Sonoma County receives wake-up call on diversity
In the new Netflix series, “Colin in Black and White,” former 49er quarterback Colin Kaepernick provides a glimpse into what it’s like to grow up black in a community of whites.
In one dramatization, young Colin (played by Jaden Michael) stands in the lobby of a hotel with his white parents, mom (Mary-Louise Parker) and dad (Nick Offerman). They attend a baseball tournament in high school.
The hotel manager approaches Colin’s parents and asks them, “I’m sorry, is this man bothering you?” “
“Yes, he is,” Colin’s father jokes, “but there’s nothing we can do about it. It’s our son.
“OK. Wow. Carried. Of course, said the hotel manager, my church has a foster children’s program. I think I have one all the time. What country was he from?
His father replies, “Good old Milwaukee, Wisconsin. “
As the conversation unfolds, young Colin stands there, seemingly invisible to the hotel manager.
This is the episode in which young Colin endures various indignities – inflicted by hotel managers, coaches, police officers and others – while learning that the white privilege his parents have will not be available to him.
Our narrator, the real Colin, explains, “Microaggression… refers to small behavioral indignities, intentional or not, that communicate derogatory racial slurs that leave us feeling degraded, dehumanized and offended.
The term, says Kaepernick, was coined by a Harvard-trained psychiatrist named Chester M. Pierce. Pierce played football for Harvard, then became professor emeritus of education and psychiatry. He has also been a consultant for a new children’s television show. It was called “Sesame Street”.
As it happens, micro-attacks appeared on the local news last week.
When two black executives decided they didn’t want to work in the Sonoma County government, the conversation turned to the micro-attacks people of color suffered while working in the county government.
This is Sheba Person-Whitley, Executive Director of the Economic Development Board; “My time here has been tasked with doing my best to accomplish my duties, while also dealing with the stress and damage caused by racial prejudice and microaggression. “
Derrick Neal, who was to head the county’s health services department, from December 1, also changed his mind about coming to Sonoma County.
One thing is certain: It has become more difficult for Sonoma County to recruit the best candidates available and to create a workforce representative of the community it serves. As the county struggles to recover from the fires, pandemic and drought, no one should doubt the importance of economic development and health services.
Concerns about racism extend beyond the halls of county government. Board of Supervisors chair Lynda Hopkins told editor Emma Murphy that it has become necessary to ensure the safety of heads of departments of color.
It’s not what Sonoma County thinks it is. Stories of racial offenses occur in other less enlightened communities.
The truth is, Sonoma County hasn’t always lived up to its self-image as a place that welcomes all kinds of people.
This year, we learned, for example, that the rate of COVID-19 infections among Latino residents was more than double the rate of infection among white residents. This happens because Latin American families often live in overcrowded housing and because they often do these essential jobs that carry an increased risk of infection.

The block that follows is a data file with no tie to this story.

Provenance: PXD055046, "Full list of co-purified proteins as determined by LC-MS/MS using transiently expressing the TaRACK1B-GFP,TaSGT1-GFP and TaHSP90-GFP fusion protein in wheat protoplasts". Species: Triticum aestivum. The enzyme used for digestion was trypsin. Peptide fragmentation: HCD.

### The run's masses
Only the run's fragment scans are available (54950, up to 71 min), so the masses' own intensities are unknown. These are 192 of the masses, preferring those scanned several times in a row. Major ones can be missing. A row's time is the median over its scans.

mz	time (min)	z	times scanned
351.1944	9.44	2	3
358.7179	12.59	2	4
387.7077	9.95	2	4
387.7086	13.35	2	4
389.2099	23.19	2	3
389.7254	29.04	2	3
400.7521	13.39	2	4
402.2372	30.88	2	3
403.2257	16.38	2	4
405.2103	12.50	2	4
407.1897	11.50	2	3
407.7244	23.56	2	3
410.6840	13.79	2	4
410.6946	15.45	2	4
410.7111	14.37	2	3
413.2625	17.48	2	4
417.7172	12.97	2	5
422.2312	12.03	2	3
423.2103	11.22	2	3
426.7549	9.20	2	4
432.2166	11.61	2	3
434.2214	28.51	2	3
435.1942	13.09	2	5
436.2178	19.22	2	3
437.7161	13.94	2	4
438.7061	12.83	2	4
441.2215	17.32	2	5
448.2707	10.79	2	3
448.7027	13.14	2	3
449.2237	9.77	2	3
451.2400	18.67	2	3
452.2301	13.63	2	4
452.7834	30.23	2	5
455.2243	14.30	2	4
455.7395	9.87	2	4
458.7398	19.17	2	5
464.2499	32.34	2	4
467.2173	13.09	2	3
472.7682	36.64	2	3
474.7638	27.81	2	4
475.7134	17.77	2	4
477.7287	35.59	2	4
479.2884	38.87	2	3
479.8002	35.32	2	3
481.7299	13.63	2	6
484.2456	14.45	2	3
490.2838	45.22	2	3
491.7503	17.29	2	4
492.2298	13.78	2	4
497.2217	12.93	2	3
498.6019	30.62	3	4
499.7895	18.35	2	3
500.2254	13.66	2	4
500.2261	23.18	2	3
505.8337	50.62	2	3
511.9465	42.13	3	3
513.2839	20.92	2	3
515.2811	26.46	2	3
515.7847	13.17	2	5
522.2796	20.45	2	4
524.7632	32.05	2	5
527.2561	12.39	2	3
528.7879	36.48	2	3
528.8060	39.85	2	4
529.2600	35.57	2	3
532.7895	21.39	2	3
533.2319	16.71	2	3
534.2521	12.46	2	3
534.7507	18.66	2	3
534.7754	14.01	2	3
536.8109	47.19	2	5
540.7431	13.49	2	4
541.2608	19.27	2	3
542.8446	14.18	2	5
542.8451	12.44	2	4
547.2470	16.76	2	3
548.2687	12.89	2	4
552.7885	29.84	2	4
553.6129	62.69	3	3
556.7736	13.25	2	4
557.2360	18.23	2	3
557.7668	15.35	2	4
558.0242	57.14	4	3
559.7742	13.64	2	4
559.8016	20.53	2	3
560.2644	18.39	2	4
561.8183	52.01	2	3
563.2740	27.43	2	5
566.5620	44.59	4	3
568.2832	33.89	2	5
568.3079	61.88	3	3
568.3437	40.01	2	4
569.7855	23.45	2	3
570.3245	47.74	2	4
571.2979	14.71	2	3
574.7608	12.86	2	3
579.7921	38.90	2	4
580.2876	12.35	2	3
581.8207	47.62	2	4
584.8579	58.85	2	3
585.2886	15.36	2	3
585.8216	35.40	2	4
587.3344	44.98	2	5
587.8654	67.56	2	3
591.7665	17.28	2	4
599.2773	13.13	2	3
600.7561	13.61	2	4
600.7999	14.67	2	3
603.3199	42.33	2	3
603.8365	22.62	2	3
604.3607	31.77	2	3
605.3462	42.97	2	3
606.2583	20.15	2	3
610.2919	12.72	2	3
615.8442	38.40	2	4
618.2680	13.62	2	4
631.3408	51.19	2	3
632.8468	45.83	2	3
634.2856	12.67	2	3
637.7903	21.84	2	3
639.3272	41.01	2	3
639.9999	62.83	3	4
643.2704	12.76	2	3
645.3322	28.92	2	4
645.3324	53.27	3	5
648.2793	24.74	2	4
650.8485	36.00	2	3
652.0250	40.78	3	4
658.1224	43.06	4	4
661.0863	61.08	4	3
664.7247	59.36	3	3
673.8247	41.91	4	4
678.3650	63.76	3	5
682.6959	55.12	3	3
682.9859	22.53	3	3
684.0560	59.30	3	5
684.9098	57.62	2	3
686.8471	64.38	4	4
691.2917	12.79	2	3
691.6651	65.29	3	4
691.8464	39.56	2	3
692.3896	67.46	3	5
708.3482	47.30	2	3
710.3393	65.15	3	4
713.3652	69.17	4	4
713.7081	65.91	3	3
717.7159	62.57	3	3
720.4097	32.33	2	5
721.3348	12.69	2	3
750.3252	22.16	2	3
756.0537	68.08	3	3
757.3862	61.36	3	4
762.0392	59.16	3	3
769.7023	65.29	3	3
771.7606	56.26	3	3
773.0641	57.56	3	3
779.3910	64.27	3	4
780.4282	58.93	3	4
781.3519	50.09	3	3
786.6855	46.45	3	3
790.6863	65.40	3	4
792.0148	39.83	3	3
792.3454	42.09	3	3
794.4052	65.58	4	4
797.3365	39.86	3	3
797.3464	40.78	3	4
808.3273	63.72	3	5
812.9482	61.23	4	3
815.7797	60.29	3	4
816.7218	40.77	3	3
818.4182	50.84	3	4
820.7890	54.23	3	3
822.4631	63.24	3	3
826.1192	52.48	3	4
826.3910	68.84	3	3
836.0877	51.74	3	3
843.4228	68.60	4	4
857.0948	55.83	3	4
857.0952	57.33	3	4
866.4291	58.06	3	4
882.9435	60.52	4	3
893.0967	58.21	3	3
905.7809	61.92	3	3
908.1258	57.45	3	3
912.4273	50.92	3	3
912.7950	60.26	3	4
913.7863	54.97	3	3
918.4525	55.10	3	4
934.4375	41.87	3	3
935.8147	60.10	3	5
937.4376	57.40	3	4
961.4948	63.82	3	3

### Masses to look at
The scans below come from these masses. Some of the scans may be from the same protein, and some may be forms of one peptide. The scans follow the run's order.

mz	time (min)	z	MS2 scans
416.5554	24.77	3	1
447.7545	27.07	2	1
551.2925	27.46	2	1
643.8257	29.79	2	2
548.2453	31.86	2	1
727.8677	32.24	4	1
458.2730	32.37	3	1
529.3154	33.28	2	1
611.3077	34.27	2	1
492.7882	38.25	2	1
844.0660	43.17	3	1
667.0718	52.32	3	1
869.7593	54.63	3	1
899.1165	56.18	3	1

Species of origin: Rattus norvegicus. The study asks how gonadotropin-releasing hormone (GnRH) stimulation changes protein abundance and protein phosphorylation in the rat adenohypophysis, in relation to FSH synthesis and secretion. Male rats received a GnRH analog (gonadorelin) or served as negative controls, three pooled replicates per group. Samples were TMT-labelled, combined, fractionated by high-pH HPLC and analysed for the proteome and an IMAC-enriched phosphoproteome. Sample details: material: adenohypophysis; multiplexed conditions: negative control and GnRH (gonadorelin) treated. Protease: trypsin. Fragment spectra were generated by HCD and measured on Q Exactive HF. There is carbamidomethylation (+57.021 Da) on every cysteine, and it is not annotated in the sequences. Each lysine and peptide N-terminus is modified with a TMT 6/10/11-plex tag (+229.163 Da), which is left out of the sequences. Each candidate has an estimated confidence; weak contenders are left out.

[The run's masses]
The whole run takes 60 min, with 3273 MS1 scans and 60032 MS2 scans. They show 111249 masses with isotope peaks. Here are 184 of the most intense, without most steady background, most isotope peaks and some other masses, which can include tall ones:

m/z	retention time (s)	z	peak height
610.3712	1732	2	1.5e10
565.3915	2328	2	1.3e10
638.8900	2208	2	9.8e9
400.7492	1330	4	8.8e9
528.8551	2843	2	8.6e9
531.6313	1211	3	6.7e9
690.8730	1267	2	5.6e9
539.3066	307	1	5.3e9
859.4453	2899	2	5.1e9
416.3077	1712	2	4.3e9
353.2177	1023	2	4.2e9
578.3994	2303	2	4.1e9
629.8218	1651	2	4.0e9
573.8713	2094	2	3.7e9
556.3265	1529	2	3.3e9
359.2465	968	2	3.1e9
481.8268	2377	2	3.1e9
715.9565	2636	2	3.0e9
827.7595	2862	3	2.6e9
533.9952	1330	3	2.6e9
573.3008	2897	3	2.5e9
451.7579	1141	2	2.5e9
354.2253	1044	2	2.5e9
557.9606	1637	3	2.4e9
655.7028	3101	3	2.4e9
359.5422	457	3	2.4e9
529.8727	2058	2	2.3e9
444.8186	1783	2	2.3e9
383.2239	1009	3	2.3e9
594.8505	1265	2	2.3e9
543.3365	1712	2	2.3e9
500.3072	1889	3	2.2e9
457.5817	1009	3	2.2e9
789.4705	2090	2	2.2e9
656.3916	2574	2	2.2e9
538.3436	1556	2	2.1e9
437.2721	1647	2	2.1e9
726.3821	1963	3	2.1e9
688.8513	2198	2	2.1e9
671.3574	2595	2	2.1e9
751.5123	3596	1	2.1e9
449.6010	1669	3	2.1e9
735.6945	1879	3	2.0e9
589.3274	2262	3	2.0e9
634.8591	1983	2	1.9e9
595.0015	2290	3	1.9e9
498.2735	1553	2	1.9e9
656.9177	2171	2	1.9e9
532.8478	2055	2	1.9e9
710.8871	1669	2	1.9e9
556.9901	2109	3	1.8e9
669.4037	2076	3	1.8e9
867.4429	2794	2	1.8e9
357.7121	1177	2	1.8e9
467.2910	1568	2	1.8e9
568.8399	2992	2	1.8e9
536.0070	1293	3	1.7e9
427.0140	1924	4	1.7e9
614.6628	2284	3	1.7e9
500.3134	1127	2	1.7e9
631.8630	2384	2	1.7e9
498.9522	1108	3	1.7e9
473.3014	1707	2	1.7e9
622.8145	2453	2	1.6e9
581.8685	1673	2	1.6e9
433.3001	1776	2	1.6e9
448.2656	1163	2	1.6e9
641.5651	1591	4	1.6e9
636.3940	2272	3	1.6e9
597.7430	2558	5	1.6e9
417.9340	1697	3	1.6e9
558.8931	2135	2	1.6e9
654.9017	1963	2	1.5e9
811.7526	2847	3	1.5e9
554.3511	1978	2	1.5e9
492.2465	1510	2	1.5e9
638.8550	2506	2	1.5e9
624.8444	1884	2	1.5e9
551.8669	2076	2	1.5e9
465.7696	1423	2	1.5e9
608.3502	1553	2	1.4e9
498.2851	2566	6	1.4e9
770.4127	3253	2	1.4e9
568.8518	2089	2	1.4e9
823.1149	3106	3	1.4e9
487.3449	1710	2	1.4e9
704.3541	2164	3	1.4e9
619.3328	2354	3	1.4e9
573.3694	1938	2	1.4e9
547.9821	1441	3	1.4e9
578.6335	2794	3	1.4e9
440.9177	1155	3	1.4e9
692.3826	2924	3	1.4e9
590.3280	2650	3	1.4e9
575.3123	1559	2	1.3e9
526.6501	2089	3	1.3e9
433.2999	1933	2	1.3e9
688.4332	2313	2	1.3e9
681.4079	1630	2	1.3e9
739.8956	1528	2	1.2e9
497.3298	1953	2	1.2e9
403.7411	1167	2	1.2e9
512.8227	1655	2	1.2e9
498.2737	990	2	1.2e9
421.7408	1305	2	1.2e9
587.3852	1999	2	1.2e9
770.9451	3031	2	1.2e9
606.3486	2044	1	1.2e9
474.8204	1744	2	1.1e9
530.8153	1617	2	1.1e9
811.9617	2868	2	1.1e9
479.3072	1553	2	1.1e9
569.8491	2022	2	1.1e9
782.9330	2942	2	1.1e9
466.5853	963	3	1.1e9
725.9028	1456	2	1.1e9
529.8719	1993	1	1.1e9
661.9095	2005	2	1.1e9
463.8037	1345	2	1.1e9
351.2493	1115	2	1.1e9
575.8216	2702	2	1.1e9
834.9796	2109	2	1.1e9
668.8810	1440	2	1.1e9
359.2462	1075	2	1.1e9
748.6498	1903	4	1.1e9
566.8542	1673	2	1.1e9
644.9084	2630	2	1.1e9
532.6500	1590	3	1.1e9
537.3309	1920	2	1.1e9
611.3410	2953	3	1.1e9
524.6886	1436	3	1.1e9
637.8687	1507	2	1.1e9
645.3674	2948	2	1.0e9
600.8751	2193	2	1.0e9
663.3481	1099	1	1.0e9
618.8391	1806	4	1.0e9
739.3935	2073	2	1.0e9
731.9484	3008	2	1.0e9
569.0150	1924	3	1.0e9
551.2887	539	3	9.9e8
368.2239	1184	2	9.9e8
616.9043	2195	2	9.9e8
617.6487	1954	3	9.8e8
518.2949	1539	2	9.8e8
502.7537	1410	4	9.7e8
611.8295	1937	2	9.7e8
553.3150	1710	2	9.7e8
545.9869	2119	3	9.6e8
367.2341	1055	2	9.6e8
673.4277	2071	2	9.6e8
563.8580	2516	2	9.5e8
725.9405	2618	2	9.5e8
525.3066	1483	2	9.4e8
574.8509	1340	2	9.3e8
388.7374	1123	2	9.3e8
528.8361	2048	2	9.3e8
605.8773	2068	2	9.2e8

For years, the Santa Rosa City Council resisted proposals to hold district elections, a reform designed to reduce the domination of municipal government by whites who lived in a handful of upscale neighborhoods. Only the threat of a lawsuit changed the council, ensuring that the western neighborhoods and their concentrations of Latino residents would finally be represented.
County officials are saying all the right things now. They mean, in their words, “do better”.
After last week, we know there is still work to be done. Expect new and improved training programs. When an employee suffers indignities, it is not only bad, it hinders an employer’s ability to recruit the best and the brightest.
“If all we do is have good intentions, but we don’t change the way we do business to support our various leaders in this county, then that’s not enough,” Supervisor James said. Gore.
Last year, the board created a new agency – the Equity Office – and appointed lawyer and Santa Rosa School Board member Alegria De La Cruz as the new principal.
De La Cruz pointed out that we are losing role models for our children. “If you look at our children,” she said, “they’re black and brown; they are Asian.
The new agency reflects the changing demographics of the county. Data from the Economic Development Board tells us that 27% of the county’s residents are Latinos, and it is predicted that Latinos will be the largest ethnic group within 30 years. Thirty-three percent of Latinos are under 18, compared to 14% of white residents. The median age of Latinos is 22 years younger than the median age of whites.
Regardless of ethnicity, the success of the next generation will be critical to the county’s future prosperity.
But all the talk around the world about diversity, inclusion and equity will make no difference unless people commit to equal treatment for all. What is in people’s hearts will matter, as will the recognition that our progressive claims will mean nothing unless we wake up in a changing world.
It is not enough to celebrate the birthday of Martin Luther King. As critics berated the supervisory board last week, you need to follow your speech as well.
Pete Golis is a columnist for The Press Democrat. Email him at [email protected]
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